Manchester, New Hampshire

Manchester, New Hampshire
Manchester, New Hampshire
—  City  —
View of downtown from Hampshire Plaza

Nickname(s): Queen City, Manch Vegas
Location in Hillsborough County, New Hampshire
Coordinates: 42°59′27″N 71°27′49″W / 42.99083°N 71.46361°W / 42.99083; -71.46361Coordinates: 42°59′27″N 71°27′49″W / 42.99083°N 71.46361°W / 42.99083; -71.46361
Country United States
State New Hampshire
County Hillsborough
Incorporated 1751
 – Mayor Ted Gatsas (R)
 – City 34.9 sq mi (90.4 km2)
 – Land 33.0 sq mi (85.5 km2)
 – Water 1.9 sq mi (4.9 km2)  5.44%
Elevation 210 ft (64 m)
Population (2010)
 – City 109,565
 – Density 3,320.2/sq mi (1,281.5/km2)
 – Urban 187,596
 – Metro 400,721
Time zone Eastern (UTC-5)
 – Summer (DST) Eastern (UTC-4)
Zip code 03101-03111 (03110 assigned to suburb Bedford)
Area code(s) 603
FIPS code 33-45140
GNIS feature ID 0868243

Manchester is the largest city in the U.S. state of New Hampshire, the tenth largest city in New England, and the largest city in northern New England, an area comprising the states of Maine, New Hampshire, and Vermont. It is in Hillsborough County along the banks of the Merrimack River, which divides the city into eastern and western sections. Manchester is near the northern end of the Northeast megalopolis. As of the 2010 U.S. Census, the city had a population of 109,565,[1] the most of any New England city north of Boston, including other Massachusetts cities.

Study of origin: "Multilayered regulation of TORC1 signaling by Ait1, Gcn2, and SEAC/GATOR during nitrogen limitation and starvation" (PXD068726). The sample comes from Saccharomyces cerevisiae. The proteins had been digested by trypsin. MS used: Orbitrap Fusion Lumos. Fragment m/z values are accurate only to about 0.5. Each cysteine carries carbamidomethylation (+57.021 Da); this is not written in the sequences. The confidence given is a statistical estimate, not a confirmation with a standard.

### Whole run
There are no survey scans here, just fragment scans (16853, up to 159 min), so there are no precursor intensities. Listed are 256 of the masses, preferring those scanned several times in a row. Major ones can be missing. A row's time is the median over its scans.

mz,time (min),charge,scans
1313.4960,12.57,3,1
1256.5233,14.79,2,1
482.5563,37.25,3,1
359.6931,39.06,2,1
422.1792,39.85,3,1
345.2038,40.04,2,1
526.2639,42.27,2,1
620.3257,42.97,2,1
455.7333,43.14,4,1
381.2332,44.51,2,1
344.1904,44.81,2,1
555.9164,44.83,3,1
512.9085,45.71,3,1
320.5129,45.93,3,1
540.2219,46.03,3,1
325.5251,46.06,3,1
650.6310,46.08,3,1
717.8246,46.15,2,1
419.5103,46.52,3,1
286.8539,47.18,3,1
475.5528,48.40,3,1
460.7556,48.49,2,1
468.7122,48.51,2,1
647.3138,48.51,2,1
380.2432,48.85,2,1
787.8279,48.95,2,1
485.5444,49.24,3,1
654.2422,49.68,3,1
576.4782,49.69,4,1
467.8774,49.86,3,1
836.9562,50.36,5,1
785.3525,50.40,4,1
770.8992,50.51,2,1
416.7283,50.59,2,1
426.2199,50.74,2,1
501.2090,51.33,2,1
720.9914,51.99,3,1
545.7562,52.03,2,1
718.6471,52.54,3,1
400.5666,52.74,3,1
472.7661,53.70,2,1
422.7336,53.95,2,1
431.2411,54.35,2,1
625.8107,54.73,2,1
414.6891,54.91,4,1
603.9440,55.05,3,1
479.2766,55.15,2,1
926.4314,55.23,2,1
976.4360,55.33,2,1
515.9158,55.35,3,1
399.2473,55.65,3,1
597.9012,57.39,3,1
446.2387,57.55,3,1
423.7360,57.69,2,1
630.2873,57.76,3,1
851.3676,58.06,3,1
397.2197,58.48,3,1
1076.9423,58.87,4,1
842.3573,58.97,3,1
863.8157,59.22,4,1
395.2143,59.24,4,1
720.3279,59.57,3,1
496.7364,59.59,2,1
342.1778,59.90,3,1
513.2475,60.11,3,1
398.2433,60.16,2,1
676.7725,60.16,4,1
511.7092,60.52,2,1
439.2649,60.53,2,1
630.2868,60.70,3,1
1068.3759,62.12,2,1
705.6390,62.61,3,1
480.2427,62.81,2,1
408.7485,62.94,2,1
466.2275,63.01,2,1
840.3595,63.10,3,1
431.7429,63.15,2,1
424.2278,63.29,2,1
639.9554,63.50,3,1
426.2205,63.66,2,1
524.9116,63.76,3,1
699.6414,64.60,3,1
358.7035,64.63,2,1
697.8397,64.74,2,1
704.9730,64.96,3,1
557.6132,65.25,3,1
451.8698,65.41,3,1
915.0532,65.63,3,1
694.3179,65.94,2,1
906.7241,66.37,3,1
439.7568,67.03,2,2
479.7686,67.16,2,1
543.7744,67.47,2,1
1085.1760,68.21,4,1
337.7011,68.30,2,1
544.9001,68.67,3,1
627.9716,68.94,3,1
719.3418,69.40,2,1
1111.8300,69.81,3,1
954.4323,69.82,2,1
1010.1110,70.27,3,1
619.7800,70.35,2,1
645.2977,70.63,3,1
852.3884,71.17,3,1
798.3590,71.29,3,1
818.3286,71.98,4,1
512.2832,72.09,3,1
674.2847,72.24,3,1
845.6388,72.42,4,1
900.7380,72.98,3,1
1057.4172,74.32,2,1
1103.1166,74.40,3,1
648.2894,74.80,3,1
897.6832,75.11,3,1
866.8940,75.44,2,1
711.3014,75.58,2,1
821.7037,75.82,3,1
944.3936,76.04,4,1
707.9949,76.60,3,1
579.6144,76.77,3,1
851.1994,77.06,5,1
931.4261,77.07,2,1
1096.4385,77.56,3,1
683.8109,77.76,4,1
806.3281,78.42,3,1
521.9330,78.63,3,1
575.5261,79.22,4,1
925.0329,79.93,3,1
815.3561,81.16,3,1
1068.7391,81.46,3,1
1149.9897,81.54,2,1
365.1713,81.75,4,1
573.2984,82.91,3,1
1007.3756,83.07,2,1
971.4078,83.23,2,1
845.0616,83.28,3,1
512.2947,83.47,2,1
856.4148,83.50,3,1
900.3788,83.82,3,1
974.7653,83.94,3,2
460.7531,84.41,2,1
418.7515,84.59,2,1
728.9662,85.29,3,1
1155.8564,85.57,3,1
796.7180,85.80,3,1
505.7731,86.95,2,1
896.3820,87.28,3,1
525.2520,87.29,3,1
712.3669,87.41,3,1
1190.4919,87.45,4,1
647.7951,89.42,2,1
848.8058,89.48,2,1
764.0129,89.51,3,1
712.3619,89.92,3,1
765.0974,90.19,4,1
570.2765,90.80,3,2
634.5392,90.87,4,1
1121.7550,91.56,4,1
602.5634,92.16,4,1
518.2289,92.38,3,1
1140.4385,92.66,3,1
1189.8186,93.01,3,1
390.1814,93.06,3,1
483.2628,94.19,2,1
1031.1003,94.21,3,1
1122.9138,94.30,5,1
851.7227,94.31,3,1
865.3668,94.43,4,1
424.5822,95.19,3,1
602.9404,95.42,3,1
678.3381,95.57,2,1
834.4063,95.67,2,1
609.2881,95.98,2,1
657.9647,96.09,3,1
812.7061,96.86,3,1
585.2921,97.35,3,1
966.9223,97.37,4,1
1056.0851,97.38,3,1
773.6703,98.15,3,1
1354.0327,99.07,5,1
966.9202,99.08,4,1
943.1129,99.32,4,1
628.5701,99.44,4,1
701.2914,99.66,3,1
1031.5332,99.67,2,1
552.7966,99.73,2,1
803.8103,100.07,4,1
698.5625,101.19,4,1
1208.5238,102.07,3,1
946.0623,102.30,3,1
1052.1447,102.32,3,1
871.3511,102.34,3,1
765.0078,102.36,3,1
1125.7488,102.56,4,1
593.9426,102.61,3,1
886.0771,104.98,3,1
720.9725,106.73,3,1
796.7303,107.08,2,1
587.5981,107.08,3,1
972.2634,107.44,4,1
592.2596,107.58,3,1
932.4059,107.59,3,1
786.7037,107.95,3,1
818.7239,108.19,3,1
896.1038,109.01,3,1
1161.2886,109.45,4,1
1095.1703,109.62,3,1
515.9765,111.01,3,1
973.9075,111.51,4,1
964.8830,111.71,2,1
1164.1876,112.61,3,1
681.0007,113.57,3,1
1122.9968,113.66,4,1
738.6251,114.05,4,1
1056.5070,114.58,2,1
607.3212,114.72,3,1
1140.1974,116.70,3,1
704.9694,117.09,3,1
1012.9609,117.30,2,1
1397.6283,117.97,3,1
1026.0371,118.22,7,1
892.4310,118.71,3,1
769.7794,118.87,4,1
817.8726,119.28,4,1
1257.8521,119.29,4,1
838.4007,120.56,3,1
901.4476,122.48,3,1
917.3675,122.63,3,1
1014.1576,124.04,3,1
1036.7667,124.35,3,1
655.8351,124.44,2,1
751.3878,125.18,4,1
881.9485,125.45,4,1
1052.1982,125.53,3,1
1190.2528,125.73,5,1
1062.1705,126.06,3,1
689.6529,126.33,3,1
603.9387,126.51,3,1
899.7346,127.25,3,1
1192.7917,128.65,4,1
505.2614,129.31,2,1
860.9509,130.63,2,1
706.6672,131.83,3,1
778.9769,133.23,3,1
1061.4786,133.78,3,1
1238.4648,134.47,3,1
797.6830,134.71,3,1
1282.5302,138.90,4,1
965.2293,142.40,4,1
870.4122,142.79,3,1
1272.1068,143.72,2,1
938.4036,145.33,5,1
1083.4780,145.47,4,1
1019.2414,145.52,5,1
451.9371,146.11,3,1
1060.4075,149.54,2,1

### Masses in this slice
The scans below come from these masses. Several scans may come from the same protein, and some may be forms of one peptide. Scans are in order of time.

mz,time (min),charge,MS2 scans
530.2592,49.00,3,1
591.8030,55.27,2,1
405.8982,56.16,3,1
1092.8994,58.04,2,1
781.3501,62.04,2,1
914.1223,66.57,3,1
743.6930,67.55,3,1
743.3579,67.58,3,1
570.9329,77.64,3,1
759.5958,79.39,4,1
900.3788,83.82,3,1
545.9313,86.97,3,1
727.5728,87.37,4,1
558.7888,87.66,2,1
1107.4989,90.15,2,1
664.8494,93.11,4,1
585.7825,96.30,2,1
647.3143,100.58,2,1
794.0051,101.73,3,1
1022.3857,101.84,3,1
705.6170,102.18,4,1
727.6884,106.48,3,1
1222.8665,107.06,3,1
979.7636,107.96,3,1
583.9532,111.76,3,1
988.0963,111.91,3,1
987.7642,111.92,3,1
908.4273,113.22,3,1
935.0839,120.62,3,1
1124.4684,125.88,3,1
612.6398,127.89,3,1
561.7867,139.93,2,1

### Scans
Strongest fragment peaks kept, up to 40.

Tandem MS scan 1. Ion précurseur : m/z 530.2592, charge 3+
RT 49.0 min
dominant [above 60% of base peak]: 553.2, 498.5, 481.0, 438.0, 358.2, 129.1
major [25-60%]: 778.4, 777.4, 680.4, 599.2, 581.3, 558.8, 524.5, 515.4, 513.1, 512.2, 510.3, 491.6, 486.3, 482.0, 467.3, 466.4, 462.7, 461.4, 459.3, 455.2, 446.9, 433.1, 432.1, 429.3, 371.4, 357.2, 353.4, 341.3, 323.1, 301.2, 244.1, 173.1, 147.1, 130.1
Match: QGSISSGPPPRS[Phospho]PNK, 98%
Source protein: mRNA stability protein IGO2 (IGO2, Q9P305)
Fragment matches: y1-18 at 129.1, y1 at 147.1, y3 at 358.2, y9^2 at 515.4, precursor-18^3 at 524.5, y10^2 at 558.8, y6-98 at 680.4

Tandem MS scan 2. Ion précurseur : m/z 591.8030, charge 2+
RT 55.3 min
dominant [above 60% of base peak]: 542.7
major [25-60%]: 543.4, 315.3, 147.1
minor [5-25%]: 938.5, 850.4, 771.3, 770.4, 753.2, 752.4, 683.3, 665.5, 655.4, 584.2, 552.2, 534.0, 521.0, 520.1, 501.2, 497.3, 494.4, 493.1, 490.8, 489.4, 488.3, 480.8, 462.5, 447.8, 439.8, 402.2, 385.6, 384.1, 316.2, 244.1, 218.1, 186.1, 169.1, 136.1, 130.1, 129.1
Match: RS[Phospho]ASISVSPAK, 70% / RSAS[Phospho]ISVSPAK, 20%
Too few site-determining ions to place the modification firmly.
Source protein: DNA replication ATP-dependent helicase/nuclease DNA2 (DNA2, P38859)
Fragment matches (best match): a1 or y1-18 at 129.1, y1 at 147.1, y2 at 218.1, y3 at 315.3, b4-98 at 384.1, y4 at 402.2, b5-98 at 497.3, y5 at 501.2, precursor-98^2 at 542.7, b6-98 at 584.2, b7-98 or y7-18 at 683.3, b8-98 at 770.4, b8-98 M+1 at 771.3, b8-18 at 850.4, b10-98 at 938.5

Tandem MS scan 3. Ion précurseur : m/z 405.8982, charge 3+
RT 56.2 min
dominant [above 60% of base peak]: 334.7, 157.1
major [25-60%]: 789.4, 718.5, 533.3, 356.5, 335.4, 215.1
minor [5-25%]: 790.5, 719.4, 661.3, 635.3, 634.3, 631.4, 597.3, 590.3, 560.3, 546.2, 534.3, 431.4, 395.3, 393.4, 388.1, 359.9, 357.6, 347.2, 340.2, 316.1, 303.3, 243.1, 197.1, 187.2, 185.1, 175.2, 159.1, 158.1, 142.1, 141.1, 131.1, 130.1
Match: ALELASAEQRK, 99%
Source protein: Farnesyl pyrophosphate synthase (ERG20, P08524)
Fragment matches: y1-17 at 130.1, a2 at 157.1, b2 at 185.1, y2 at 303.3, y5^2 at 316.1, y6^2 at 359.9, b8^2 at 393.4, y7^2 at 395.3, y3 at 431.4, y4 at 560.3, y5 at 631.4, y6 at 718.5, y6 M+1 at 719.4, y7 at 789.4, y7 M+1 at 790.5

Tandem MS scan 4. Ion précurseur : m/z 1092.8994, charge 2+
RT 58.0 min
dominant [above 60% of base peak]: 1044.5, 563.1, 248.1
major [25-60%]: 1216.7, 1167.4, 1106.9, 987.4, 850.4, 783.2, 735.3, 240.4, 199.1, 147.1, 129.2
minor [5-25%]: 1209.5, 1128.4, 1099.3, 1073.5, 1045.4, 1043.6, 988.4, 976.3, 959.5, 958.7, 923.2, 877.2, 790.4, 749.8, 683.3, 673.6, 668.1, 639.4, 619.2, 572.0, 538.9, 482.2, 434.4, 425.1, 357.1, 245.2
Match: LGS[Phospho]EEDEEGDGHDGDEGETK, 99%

In 2009 rated Manchester 13th in a list of the 100 best cities to live and launch a business in the United States.[4] In addition, Kiplinger voted Manchester the second most tax friendly city in the United States, second only to Anchorage, Alaska.[5] Also in 2009, Forbes magazine ranked the Manchester region first on its list of "America's 100 Cheapest Places to Live."[6]



Mills on Merrimack River and the West Side of Manchester